And in some countries the support for theses laws also came from the left which shows a cross party support to a growing feeling that human rights laws as they stand are out dated and need to be re written to make more reflective of today’s society.
    So Finland would not be in any way be a outcast country

    If there is a drop in PS support it wont be due to their polices as that would have happened already especially after what happened to Norway. It would be more likely due to PS making immigration into just another policy like Education, Health and of course the EU. .

  9. Allan

    Lipponen is himself been corrupted with the Nord-Stream gas pipe, and him seeing “closet nazis” everywhere starts to sound like the bogeyman under the bed. He also has a Freudenthal-medal. Freudenthal was a scientist that declared the Finns subhumans, but that of course is not racism at all.

  10. Question

    Lets see how long it will take “The Banning of the Burqa in Finland” to lose its islamophobic overtones and if not agreed with be a accepted opinion.

    Like we have now in Finland for example with the issue of Asylum

  11. Question

    Allan

    This is point they are so obsessed with the “R” word and fanatic in its use they come over as being at bit embarrassing in the eyes of the public.

    Lipponen is standing to go against PS but also taking a pro EU stanch.There is a man who understand the pulse of opinion of the Finnish people.

  12. Question

    This is point they are so obsessed with the “R” word and fanatic in its use they come over as being at bit embarrassing in the eyes of the public.

    I think we can just leave you two loonies to discuss your authoritarian wet dreams here and see how long you continue.

    Proves my point about being a bit embarrassing

  13. BlandaUpp

    Question

    Say the smoking of crack or Krokodil becomes socially unacceptable.

    When those smoking of crack or Krokodil become the majority instead of the minority do they stop being socially unacceptable and acceptable?

    And is that not the situation we have now in Finland ?

  14. Mark

    Question

    – “For example the question of what is better long term Asylum or more foreign aid is not in anyway racist and the vast of majority of Finnish would think the same way.”

    It’s a reasonable question, but it does illustrate the problem with the debate and how superficial it all too often is. Foreign aid is geared most specifically to development, with it sometimes made conditional on developing social, economic and human rights, rather like a stick to go along with the carrot.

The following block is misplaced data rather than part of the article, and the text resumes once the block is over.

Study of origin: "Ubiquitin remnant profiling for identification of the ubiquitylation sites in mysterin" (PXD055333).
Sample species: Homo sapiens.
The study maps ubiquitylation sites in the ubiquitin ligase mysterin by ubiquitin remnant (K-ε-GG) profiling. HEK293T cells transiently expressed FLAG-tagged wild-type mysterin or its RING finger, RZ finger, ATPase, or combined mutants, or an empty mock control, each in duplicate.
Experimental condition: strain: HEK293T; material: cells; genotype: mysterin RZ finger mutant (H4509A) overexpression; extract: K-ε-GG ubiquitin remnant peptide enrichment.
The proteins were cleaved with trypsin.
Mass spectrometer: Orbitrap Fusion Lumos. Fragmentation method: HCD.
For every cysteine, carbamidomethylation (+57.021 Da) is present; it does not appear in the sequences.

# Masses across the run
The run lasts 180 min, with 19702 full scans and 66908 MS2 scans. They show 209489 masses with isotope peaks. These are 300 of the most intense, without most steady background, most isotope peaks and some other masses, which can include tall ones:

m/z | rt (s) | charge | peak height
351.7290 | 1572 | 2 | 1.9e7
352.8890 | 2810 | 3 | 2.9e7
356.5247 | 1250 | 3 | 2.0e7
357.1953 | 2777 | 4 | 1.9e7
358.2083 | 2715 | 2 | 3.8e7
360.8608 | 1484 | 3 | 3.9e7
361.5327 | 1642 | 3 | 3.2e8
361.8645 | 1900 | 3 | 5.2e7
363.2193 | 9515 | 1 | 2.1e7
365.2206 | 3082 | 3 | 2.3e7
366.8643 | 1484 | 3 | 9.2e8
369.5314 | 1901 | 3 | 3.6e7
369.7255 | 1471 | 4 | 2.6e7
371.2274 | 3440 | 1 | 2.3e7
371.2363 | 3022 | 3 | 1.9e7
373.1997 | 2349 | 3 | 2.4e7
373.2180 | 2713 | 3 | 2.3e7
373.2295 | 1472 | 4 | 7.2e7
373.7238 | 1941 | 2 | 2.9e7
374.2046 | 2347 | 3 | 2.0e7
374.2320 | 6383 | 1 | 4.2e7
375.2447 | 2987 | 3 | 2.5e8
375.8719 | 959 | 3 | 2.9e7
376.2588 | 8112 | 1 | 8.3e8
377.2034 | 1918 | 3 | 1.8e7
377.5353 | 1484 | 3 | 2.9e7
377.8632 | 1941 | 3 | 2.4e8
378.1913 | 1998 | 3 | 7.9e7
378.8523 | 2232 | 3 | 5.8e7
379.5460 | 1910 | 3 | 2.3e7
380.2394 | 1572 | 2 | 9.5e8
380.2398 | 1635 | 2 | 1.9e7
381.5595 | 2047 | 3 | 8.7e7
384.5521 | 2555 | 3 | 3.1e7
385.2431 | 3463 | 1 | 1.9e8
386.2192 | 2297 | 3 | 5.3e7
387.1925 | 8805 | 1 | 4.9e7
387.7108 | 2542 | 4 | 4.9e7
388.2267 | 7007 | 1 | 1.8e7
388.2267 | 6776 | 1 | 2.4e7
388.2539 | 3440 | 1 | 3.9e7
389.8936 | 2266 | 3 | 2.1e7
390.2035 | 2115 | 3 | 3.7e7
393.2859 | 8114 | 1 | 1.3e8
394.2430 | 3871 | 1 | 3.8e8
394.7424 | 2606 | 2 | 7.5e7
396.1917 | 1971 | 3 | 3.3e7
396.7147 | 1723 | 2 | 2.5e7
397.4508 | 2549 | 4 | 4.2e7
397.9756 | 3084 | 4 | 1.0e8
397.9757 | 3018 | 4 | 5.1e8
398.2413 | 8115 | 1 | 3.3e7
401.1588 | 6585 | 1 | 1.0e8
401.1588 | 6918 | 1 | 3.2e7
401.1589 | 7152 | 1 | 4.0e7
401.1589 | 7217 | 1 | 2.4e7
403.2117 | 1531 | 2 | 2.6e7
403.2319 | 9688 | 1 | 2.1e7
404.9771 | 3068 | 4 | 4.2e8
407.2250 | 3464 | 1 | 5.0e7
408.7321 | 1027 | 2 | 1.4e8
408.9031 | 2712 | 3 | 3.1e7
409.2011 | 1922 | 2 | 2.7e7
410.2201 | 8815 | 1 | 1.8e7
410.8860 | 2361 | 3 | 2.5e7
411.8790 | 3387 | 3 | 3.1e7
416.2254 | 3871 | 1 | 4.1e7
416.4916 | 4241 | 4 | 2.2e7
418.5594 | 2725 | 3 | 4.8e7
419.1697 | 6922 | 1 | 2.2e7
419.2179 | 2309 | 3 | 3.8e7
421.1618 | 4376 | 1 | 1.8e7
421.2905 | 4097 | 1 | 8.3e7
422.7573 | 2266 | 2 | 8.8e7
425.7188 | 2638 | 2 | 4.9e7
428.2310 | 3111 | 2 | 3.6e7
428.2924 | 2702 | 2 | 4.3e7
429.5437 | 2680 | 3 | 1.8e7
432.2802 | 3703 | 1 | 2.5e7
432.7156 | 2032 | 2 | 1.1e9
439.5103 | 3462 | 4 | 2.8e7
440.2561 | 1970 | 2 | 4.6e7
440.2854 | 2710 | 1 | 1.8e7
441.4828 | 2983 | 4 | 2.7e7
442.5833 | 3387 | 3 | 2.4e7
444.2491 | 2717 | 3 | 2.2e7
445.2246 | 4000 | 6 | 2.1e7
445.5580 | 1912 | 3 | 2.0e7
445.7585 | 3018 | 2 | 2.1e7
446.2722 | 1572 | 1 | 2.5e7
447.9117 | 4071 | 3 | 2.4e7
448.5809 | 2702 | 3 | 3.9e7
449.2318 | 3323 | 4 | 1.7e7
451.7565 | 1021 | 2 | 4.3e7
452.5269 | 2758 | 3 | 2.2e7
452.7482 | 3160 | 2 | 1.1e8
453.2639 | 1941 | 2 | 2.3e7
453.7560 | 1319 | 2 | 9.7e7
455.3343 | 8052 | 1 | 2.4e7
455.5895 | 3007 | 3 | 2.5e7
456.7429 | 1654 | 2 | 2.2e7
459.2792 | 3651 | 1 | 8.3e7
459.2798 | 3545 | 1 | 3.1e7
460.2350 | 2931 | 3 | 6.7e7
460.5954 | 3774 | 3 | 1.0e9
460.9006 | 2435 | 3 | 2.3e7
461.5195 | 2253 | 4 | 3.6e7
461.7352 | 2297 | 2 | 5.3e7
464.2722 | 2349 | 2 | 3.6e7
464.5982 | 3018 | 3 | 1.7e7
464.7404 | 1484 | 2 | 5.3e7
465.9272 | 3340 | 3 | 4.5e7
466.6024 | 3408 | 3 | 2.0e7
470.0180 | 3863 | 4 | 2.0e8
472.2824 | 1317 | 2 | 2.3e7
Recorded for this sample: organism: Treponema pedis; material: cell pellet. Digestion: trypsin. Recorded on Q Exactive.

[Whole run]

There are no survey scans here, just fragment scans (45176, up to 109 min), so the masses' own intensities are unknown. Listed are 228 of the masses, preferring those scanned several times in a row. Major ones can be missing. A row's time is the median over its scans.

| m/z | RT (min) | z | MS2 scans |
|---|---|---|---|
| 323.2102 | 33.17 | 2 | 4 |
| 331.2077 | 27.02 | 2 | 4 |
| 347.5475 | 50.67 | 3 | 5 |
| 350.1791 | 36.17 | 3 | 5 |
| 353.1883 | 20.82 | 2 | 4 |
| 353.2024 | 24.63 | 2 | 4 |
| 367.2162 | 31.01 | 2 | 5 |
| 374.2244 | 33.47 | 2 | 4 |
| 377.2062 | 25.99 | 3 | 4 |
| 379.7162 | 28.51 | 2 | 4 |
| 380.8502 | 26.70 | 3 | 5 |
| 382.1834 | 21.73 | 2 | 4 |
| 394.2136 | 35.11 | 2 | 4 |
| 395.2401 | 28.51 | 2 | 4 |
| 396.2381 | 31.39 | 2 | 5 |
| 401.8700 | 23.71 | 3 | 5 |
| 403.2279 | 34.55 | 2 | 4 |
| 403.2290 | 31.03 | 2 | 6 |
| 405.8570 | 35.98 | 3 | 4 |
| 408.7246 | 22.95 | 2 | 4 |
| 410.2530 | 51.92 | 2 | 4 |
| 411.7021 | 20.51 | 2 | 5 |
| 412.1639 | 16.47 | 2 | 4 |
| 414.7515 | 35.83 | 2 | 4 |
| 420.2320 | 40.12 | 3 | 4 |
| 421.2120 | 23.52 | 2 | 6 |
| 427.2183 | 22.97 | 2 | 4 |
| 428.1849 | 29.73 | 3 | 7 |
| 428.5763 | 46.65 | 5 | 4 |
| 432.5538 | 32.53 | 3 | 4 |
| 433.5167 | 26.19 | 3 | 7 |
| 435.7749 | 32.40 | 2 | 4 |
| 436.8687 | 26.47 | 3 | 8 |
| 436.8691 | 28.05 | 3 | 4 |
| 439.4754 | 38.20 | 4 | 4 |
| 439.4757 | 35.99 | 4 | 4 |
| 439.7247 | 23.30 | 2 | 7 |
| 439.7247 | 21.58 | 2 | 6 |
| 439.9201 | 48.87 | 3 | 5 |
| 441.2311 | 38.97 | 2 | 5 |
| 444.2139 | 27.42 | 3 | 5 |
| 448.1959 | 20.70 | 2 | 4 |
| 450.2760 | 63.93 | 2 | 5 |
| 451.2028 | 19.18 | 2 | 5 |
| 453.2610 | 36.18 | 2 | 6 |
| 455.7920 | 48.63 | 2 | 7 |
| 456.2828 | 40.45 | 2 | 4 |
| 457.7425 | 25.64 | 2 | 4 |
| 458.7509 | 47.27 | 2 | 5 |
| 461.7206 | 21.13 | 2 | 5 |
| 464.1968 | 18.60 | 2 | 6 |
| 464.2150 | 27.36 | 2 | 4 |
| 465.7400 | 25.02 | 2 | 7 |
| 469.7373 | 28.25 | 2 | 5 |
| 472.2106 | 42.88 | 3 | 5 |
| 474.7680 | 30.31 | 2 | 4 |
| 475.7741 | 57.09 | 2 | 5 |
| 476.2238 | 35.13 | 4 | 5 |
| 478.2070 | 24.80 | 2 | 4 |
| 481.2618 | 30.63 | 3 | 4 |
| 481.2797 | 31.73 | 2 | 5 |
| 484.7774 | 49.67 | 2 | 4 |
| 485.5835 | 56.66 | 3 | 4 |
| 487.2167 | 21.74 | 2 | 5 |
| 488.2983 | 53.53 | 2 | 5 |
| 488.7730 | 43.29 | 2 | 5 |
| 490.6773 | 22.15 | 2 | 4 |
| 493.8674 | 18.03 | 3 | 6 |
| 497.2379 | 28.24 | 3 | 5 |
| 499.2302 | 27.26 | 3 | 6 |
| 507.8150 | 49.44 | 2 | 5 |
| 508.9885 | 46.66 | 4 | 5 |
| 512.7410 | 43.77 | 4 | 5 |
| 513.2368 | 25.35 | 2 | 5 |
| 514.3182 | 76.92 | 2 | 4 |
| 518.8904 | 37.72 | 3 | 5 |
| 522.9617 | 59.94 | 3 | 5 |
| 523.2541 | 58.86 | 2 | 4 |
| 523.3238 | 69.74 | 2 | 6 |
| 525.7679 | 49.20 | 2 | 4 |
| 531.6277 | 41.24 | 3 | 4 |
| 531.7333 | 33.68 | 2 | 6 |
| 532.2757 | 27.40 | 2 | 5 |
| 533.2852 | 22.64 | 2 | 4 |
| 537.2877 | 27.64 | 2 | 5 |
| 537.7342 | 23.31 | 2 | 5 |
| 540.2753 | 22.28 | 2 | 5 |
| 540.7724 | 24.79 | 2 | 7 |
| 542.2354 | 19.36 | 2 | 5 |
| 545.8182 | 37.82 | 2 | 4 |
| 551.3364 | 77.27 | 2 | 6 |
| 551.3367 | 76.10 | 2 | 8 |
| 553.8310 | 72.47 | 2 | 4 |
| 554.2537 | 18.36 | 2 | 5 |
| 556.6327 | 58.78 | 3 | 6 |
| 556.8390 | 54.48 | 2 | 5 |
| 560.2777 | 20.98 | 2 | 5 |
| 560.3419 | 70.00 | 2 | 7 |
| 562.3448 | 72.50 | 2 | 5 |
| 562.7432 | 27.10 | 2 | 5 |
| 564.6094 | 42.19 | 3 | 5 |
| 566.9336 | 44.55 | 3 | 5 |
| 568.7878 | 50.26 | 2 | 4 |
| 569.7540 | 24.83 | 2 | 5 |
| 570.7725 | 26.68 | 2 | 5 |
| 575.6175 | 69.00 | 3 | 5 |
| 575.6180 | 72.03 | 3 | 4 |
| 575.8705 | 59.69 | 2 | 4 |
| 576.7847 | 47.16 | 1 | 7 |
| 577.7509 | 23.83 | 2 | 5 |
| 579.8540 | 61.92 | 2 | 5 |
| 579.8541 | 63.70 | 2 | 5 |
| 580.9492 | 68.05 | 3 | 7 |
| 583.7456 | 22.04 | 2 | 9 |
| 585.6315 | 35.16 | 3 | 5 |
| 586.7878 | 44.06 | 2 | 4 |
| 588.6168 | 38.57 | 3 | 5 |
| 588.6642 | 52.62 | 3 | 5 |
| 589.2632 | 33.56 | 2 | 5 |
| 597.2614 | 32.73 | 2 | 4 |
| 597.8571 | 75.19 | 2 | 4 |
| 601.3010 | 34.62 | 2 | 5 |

The idea that increased foreign aid would limit immigration assumes therefore that most immigrants are economic immigrants, whereas the asylum system does not favour these kinds of immigrants.

    – “Yet the fact theses governments have gone ahead with theses laws have shown a disregard for theses human rights laws.”

    That’s a good point, and one that will rumble on and on, I’m sure. That the banning of the Burka or Halal meat will completely undermine the EU rights framework is doubtful though. There are a great many politicians and government officials prepared to stand up for women’s rights etc., and I wouldn’t be surprised to see the veil ban lifted in the next few years.

  15. Question

    Because at the moment thar is against the law .

    But in country like Holland where their was vote about making cannabis legal and as it was passed then if become socially acceptable even though some would still disagree with the law.

    But my point is those who come onto this blog with a anti PS view are to fanatic with using the word racist as a way to expose PS on their polices like asylum for example in a attempt to stop people voting for them.. But as anyone knows the vast majority of Finnish people would would like also reduce the number of asylum seekers.
    Which means you can not now criticize PS for being racist because they have a anti asylum view in the attempt to stop them as the majority of Finnish people also share the same opinion.